22 Feb Nine Practices for Conscious Aging
As I live into my own process of aging, my worldview has been informed by the depth and insight of many great teachers. These include masters from different wisdom traditions, health care practitioners, friends facing end of life, and researchers studying the transformative nature of death, dying, and beyond. For decades, the team at the Institute of Noetic Sciences has conducted research, created educational programs, and engaged in conversations on transformations in consciousness. We have been led to an ever-expanding appreciation for the aging process and its transformative potentials. We also have found ourselves moved by a great calling to help reduce the suffering that so many experience. During this process, we have identified nine practices that can help people engage the fullness of their lives, each and every moment.
1. Reflect on Your Assumptions. Stop long enough to reflect on your worldview, beliefs, stereotypes, and assumptions. How might they be limiting you or holding you back? What do you need to change to reflect your highest values and most noble aspirations?
2. Reframe Your Inner Talk. Take note of your critical self-talk, bringing the inner critic into more conscious awareness to help reframe these internal messages as more positive and self-compassionate. As you invite equanimity and self-compassion, wonder and awe into your daily life, even the most mundane aspects of experience can become sacred.
3. Shift Your Perspective. Clear a space in your life that turns away from the popular media and the weapons of “mass distraction” that shape the dominant culture’s view of aging. Find opportunities to pause and ask yourself where you find joy, goodness, and connections. Write down major moments of transformation that have led you to who you are and what gives you meaning. As philosopher Soren Kierkegaard noted, “Life can only be understood backward, but it must be lived forward.”
4. Practice Mindful Attention. Bring your attention toward greater self-awareness through simple activities such as meditation, contemplative prayer, journal writing, walks in nature, gardening with mindfulness, and somatic subtle-energy body practices. What do you need to surrender or leave behind? How can you conserve your energy for what has heart and meaning? What still needs healing or forgiveness?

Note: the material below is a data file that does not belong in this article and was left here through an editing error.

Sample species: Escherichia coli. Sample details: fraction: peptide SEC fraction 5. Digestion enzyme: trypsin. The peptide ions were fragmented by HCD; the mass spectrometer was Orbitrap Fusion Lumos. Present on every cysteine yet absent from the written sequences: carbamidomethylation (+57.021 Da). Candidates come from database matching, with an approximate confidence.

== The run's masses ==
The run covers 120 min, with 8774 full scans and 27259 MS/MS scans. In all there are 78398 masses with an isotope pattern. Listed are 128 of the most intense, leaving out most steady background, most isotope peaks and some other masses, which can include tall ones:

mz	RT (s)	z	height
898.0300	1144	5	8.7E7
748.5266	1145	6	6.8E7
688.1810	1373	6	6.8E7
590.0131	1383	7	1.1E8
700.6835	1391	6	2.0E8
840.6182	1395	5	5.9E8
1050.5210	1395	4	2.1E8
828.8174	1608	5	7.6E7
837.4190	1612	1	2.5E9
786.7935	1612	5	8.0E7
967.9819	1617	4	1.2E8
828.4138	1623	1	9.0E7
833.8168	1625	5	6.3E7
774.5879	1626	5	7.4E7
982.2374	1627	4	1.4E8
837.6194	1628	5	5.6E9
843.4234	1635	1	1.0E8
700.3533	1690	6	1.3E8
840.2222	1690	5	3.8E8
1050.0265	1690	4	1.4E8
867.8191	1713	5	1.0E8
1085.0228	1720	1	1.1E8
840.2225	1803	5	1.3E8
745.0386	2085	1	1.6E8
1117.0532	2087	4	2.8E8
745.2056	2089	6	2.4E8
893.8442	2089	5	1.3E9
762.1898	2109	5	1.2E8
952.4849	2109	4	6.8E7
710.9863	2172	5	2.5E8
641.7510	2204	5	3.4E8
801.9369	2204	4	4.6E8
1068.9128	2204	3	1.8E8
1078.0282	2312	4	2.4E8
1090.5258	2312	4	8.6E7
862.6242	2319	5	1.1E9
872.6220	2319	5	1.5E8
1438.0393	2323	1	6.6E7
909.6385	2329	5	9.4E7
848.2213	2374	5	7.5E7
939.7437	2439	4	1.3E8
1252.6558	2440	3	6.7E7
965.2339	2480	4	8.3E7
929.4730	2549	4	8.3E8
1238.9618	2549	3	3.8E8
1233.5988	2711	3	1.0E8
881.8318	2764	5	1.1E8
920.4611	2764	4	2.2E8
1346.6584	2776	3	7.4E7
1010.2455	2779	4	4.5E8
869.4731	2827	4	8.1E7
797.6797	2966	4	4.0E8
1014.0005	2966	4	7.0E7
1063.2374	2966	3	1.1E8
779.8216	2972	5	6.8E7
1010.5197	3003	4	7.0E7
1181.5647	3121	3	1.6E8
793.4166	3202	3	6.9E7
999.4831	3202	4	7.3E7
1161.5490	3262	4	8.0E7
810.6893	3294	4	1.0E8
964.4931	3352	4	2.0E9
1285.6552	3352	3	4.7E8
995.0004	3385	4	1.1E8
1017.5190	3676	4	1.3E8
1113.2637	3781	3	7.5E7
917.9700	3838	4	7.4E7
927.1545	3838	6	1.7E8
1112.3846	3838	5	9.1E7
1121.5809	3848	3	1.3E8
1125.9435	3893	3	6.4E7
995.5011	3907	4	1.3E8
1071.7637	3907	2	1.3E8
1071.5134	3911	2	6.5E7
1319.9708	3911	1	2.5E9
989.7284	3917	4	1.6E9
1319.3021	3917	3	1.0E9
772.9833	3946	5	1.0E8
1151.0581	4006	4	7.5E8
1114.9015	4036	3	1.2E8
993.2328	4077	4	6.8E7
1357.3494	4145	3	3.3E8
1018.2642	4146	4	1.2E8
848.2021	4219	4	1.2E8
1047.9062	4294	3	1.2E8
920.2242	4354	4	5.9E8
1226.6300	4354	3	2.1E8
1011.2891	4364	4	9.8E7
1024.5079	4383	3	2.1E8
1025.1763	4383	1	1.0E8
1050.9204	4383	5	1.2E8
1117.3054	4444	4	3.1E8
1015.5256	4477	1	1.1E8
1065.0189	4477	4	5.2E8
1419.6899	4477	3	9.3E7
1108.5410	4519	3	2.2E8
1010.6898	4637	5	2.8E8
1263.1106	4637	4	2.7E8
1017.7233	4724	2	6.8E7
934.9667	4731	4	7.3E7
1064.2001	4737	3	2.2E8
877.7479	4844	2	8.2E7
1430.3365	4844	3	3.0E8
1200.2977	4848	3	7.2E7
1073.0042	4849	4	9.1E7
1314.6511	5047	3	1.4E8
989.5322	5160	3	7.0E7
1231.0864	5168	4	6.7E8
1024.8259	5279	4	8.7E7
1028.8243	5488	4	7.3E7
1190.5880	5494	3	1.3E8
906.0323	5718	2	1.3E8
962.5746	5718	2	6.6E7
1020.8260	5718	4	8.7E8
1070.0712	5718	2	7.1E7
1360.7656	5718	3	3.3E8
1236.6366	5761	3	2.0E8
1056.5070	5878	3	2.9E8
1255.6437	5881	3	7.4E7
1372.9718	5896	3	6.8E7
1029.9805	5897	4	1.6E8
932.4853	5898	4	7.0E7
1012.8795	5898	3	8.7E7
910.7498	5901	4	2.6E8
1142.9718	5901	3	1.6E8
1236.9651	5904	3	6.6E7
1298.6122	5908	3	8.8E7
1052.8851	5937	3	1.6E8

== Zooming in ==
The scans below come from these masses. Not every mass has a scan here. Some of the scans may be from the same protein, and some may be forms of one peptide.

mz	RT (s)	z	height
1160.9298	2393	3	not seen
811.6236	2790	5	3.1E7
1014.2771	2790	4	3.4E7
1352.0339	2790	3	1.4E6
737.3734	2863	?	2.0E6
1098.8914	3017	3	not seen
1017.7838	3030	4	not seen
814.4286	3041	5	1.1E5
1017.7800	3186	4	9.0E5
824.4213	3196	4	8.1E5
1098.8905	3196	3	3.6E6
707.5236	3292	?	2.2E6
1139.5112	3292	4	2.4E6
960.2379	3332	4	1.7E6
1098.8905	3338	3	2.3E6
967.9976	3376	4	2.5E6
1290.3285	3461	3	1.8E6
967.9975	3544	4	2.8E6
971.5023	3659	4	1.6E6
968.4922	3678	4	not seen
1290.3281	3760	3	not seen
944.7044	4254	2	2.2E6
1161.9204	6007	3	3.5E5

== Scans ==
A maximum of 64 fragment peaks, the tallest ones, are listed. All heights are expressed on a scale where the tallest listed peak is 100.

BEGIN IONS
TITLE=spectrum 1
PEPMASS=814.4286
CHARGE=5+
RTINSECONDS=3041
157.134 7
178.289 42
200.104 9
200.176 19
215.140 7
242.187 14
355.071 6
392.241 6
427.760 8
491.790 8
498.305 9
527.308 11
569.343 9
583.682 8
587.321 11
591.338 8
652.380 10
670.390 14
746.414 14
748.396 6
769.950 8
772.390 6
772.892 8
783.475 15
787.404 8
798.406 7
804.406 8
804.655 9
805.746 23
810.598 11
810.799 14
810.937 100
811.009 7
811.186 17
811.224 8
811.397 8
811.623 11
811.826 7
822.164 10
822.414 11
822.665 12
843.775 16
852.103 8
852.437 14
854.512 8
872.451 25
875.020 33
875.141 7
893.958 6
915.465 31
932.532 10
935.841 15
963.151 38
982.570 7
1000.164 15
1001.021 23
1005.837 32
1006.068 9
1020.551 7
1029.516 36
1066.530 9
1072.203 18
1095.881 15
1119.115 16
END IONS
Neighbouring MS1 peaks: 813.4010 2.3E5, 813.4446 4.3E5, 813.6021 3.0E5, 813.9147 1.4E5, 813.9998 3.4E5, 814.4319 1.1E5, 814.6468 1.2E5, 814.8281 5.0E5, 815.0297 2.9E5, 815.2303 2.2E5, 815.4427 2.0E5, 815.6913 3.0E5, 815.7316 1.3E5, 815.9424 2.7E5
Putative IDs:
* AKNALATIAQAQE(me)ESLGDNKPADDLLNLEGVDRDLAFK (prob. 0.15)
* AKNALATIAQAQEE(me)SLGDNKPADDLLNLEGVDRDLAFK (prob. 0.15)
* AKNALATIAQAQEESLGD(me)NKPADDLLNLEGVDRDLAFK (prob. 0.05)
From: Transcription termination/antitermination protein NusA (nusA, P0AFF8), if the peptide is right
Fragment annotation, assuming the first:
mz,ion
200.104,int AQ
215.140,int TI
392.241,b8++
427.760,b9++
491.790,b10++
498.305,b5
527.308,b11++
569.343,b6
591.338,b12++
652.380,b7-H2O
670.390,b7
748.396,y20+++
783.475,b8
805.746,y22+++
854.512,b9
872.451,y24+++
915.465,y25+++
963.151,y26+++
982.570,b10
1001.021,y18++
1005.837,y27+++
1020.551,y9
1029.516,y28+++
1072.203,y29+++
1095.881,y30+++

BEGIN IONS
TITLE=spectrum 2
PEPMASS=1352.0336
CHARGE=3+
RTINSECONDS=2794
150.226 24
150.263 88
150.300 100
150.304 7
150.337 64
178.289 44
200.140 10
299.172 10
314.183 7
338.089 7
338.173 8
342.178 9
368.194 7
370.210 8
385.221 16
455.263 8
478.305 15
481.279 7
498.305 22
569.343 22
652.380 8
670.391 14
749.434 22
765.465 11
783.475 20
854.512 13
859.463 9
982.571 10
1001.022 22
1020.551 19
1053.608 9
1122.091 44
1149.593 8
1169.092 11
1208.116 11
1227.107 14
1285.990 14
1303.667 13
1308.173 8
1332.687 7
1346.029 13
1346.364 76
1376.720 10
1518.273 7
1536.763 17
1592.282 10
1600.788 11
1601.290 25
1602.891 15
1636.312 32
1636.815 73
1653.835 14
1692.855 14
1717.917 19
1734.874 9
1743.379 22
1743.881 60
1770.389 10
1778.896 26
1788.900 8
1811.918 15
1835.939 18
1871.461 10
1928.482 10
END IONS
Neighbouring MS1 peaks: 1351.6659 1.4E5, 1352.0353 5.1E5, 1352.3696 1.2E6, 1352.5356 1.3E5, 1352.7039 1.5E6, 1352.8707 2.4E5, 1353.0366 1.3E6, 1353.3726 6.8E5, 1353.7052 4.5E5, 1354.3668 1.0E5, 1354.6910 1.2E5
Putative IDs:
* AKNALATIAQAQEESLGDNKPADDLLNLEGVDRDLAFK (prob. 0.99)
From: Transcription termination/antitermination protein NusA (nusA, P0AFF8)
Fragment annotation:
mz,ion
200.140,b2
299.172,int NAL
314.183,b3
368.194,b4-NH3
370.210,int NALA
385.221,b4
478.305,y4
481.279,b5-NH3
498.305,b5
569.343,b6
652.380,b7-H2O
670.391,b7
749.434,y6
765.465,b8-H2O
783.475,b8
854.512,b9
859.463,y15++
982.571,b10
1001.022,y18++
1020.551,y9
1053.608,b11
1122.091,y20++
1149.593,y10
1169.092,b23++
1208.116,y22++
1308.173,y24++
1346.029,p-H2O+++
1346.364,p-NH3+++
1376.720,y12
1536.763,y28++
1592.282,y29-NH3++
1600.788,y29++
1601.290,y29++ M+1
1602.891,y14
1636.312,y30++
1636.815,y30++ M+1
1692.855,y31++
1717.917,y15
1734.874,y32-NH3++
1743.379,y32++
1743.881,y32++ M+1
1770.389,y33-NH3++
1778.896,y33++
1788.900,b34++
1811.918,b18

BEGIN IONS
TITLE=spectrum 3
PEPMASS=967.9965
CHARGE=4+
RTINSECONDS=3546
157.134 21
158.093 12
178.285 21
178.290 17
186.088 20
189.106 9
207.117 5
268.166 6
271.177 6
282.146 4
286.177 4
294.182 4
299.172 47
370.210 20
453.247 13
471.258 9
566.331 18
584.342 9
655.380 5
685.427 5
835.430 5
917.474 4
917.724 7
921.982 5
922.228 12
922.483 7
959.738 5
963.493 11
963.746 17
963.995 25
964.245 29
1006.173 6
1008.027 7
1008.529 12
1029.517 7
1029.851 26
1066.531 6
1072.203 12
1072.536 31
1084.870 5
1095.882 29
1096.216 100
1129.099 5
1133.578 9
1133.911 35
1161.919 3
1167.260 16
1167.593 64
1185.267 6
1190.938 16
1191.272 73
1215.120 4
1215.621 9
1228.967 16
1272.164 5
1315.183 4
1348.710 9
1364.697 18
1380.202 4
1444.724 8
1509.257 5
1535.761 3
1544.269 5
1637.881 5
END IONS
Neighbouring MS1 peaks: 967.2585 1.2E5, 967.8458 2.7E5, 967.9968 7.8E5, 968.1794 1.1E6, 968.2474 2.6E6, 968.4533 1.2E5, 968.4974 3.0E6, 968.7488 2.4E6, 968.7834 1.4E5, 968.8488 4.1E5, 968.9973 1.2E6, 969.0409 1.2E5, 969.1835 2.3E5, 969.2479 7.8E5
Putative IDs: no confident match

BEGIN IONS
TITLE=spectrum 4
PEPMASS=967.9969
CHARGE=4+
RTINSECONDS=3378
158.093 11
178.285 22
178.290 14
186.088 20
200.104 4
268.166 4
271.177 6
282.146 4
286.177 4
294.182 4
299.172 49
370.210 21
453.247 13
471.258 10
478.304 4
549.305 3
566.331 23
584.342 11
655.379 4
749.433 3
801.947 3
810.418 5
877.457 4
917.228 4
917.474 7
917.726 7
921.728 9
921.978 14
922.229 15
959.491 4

5. Set Intentions. Ask yourself, “What matters most? What values do I want to adhere to?” Based on these reflections, you can craft an intentionality statement so that when challenges and opportunities arise, you will have developed an inner compass with which to navigate and make more conscious life choices.
6. Build New Habits. Challenge your brain with new learnings, explore new activities, dance often, connect with people of different generations, ask a child about his life, or do something new every day. Neuroscience offers us hope that such new habits are possible as we lay down new neural pathways that can help us see the world and ourselves in new ways. As Gandhi said, “Live as if you were to die tomorrow. Learn as if you were to live forever.”
7. Find Guidance. Find a skilled teacher, a study group, and/or a social network that supports your explorations. Whether in virtual or proximal social settings, connecting with others offers a way of living into new patterns and behaviors.
8. Move from I to We. While aging is a personal process, conscious aging is more than a personal quest. It can infuse your life as you promote the transformation of your community. Altruism and compassion born of shared destiny, rather than duty or obligation, can emerge and add joy and purpose to your actions.
9. Death Makes Life Possible. An important part of positive trans-formation involves a reflection on one’s own cosmology of what happens after we die. There are many maps or worldviews on this question, revealing a wide range of viewpoints. In considering them, people can find comfort and a set of possibilities for their understanding. As people grow older, as they come to face their own mortality, they can bring greater awareness to the transformative process that allows a deeper experience of their life journey.
This article originally appeared in Spirituality and Health Magazine.